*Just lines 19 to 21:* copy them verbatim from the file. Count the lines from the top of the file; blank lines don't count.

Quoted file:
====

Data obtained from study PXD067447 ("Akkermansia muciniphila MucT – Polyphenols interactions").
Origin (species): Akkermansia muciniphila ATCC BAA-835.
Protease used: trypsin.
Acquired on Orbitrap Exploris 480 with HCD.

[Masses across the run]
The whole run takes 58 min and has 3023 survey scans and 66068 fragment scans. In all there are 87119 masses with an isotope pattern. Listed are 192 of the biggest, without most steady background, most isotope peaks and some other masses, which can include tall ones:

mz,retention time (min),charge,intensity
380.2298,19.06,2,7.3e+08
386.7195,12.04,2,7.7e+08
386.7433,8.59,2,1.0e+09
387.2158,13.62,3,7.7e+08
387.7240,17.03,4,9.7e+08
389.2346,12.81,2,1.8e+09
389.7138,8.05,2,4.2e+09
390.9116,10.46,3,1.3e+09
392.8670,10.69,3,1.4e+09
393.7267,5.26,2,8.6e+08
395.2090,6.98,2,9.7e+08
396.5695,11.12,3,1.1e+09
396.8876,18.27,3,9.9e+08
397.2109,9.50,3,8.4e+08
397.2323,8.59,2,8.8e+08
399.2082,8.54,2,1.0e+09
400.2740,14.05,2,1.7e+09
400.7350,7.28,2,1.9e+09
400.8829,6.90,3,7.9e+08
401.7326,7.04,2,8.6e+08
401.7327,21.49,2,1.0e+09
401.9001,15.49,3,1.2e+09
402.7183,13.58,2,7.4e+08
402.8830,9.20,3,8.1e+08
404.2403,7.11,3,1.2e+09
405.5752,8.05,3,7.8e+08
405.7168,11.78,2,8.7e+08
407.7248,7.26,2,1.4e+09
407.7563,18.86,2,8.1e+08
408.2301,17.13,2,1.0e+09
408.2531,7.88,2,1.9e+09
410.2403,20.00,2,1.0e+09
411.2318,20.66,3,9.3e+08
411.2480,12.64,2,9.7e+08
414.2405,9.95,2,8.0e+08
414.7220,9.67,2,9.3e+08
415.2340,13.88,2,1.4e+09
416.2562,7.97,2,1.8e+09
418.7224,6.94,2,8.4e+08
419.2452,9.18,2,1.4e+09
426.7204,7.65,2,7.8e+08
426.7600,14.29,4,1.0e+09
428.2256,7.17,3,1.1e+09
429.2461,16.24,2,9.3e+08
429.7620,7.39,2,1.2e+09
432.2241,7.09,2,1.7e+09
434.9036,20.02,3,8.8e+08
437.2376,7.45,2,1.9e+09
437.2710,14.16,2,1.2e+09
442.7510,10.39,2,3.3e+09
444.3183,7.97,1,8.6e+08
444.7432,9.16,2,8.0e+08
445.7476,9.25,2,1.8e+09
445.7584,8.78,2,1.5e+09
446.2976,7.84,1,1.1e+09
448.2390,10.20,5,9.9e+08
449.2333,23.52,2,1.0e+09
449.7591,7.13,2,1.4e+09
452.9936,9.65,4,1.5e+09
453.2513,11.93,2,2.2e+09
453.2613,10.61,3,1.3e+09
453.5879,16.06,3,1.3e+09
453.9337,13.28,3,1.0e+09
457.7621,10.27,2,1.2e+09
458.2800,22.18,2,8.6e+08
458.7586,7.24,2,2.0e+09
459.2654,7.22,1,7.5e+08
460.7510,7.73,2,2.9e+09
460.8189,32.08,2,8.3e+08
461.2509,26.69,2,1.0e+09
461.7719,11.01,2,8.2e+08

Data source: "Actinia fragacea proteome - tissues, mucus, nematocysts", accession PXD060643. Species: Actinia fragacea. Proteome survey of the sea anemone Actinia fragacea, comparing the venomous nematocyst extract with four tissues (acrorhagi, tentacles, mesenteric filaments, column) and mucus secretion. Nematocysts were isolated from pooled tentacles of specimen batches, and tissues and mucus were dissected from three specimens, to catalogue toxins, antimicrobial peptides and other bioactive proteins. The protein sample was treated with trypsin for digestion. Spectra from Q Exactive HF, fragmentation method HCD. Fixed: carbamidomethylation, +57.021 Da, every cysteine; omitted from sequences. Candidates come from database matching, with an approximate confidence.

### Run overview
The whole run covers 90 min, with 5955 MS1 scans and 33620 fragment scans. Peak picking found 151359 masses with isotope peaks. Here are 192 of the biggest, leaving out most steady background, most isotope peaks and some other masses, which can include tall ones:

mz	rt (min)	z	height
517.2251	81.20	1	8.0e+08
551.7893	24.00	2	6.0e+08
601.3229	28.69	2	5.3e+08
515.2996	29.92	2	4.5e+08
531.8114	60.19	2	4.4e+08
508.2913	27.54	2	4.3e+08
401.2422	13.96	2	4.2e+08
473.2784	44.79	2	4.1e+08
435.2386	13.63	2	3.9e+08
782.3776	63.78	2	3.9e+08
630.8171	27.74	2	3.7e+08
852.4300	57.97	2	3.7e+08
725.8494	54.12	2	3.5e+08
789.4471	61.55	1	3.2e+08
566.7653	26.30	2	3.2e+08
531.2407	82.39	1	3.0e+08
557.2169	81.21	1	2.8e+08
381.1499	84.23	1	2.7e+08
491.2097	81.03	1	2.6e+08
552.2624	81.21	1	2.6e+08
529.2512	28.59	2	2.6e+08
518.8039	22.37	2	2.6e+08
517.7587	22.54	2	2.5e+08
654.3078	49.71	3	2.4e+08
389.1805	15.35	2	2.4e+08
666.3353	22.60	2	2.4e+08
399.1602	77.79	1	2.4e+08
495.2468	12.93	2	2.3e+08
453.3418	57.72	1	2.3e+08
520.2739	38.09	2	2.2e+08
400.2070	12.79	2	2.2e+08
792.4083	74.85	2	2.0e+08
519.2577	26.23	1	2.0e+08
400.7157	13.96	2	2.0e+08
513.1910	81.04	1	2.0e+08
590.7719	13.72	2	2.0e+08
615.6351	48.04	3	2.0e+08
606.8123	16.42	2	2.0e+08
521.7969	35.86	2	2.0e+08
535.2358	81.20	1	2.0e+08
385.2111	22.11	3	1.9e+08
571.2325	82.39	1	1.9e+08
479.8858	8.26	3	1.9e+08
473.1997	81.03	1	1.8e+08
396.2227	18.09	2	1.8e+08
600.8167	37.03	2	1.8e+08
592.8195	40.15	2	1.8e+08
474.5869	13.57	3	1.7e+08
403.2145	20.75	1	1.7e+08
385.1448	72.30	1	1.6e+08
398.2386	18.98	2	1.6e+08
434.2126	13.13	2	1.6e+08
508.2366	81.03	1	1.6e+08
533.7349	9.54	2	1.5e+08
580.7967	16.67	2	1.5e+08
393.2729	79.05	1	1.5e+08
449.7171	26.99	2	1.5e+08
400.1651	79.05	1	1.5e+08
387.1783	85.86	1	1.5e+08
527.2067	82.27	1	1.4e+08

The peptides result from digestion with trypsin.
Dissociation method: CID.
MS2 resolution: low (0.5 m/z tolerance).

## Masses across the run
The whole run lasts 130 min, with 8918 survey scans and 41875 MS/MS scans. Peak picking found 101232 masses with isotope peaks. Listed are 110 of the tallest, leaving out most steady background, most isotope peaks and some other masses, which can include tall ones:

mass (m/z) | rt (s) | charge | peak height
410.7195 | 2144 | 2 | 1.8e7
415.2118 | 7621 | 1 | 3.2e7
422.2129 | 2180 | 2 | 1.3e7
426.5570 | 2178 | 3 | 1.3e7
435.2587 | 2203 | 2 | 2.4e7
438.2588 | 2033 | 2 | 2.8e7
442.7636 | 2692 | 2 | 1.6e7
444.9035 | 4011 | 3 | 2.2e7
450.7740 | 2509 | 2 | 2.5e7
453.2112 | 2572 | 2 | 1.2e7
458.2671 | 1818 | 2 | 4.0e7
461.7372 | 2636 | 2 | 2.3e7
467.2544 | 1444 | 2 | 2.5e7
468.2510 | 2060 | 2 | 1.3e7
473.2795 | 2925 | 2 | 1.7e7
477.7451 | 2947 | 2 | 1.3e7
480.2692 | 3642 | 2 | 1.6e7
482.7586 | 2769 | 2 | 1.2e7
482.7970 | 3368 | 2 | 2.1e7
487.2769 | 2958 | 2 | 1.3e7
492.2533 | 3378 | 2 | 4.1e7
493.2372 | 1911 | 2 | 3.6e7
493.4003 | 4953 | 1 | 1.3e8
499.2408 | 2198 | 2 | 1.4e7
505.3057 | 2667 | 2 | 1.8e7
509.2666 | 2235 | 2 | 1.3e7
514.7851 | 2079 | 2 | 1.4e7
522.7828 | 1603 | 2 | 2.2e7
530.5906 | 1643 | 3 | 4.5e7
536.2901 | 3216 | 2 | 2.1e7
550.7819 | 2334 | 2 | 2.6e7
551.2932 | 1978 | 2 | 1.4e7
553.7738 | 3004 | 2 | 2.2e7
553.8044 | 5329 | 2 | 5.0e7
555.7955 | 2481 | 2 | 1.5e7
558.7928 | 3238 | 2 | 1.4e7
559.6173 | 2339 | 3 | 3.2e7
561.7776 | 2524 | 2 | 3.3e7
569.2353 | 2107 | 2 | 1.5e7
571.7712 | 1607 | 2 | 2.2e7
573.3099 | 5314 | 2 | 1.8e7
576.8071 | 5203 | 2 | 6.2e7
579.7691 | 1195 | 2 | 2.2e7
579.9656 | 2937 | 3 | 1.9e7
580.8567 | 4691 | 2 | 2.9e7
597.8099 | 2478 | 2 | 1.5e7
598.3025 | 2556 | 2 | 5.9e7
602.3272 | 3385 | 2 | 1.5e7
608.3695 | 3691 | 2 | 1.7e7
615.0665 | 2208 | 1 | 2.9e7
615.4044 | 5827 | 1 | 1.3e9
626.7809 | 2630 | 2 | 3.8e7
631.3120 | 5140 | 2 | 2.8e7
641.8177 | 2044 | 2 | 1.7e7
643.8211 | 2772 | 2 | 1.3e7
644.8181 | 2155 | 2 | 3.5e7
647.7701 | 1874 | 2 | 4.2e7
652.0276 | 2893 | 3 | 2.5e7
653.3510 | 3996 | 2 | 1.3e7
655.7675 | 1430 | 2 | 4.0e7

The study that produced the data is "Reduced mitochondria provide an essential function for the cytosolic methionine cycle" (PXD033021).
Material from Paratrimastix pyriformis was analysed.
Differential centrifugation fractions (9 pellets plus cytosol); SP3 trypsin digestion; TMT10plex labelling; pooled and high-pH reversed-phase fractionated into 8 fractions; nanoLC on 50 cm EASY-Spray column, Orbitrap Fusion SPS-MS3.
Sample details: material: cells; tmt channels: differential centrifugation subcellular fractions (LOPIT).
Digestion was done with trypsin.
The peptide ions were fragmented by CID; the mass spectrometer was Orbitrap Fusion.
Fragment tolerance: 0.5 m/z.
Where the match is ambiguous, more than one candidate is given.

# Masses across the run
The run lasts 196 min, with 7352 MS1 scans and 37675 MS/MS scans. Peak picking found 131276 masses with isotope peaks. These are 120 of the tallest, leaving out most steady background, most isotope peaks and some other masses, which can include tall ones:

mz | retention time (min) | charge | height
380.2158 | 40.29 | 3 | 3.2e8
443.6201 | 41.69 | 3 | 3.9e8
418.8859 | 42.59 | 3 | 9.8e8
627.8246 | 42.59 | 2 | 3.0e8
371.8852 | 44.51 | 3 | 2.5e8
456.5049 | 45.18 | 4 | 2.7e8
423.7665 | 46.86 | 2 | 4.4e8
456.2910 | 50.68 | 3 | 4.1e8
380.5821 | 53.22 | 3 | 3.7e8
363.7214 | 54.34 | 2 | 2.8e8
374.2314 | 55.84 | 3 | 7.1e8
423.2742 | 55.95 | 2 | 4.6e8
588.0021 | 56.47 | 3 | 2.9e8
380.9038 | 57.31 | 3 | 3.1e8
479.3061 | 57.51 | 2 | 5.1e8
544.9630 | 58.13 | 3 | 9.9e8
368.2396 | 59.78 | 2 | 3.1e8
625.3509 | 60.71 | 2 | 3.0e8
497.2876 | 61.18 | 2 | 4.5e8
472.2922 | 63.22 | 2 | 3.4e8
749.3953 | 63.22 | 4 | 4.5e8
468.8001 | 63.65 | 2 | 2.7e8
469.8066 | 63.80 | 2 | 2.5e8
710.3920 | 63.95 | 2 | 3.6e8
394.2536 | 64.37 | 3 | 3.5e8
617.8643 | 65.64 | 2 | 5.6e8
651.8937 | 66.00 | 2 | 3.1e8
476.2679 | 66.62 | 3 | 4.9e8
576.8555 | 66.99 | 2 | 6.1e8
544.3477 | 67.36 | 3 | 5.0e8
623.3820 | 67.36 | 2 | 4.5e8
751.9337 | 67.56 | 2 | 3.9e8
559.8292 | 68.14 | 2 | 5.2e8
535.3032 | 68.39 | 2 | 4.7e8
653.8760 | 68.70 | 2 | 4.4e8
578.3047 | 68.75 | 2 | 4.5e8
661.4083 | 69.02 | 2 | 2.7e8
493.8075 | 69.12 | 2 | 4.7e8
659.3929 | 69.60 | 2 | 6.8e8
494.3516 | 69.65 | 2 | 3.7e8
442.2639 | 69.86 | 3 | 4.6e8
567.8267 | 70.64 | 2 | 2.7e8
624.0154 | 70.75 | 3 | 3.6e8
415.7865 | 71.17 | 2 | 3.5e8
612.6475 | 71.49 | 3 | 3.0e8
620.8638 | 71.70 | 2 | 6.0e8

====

396.5695,11.12,3,1.1e+09
396.8876,18.27,3,9.9e+08
397.2109,9.50,3,8.4e+08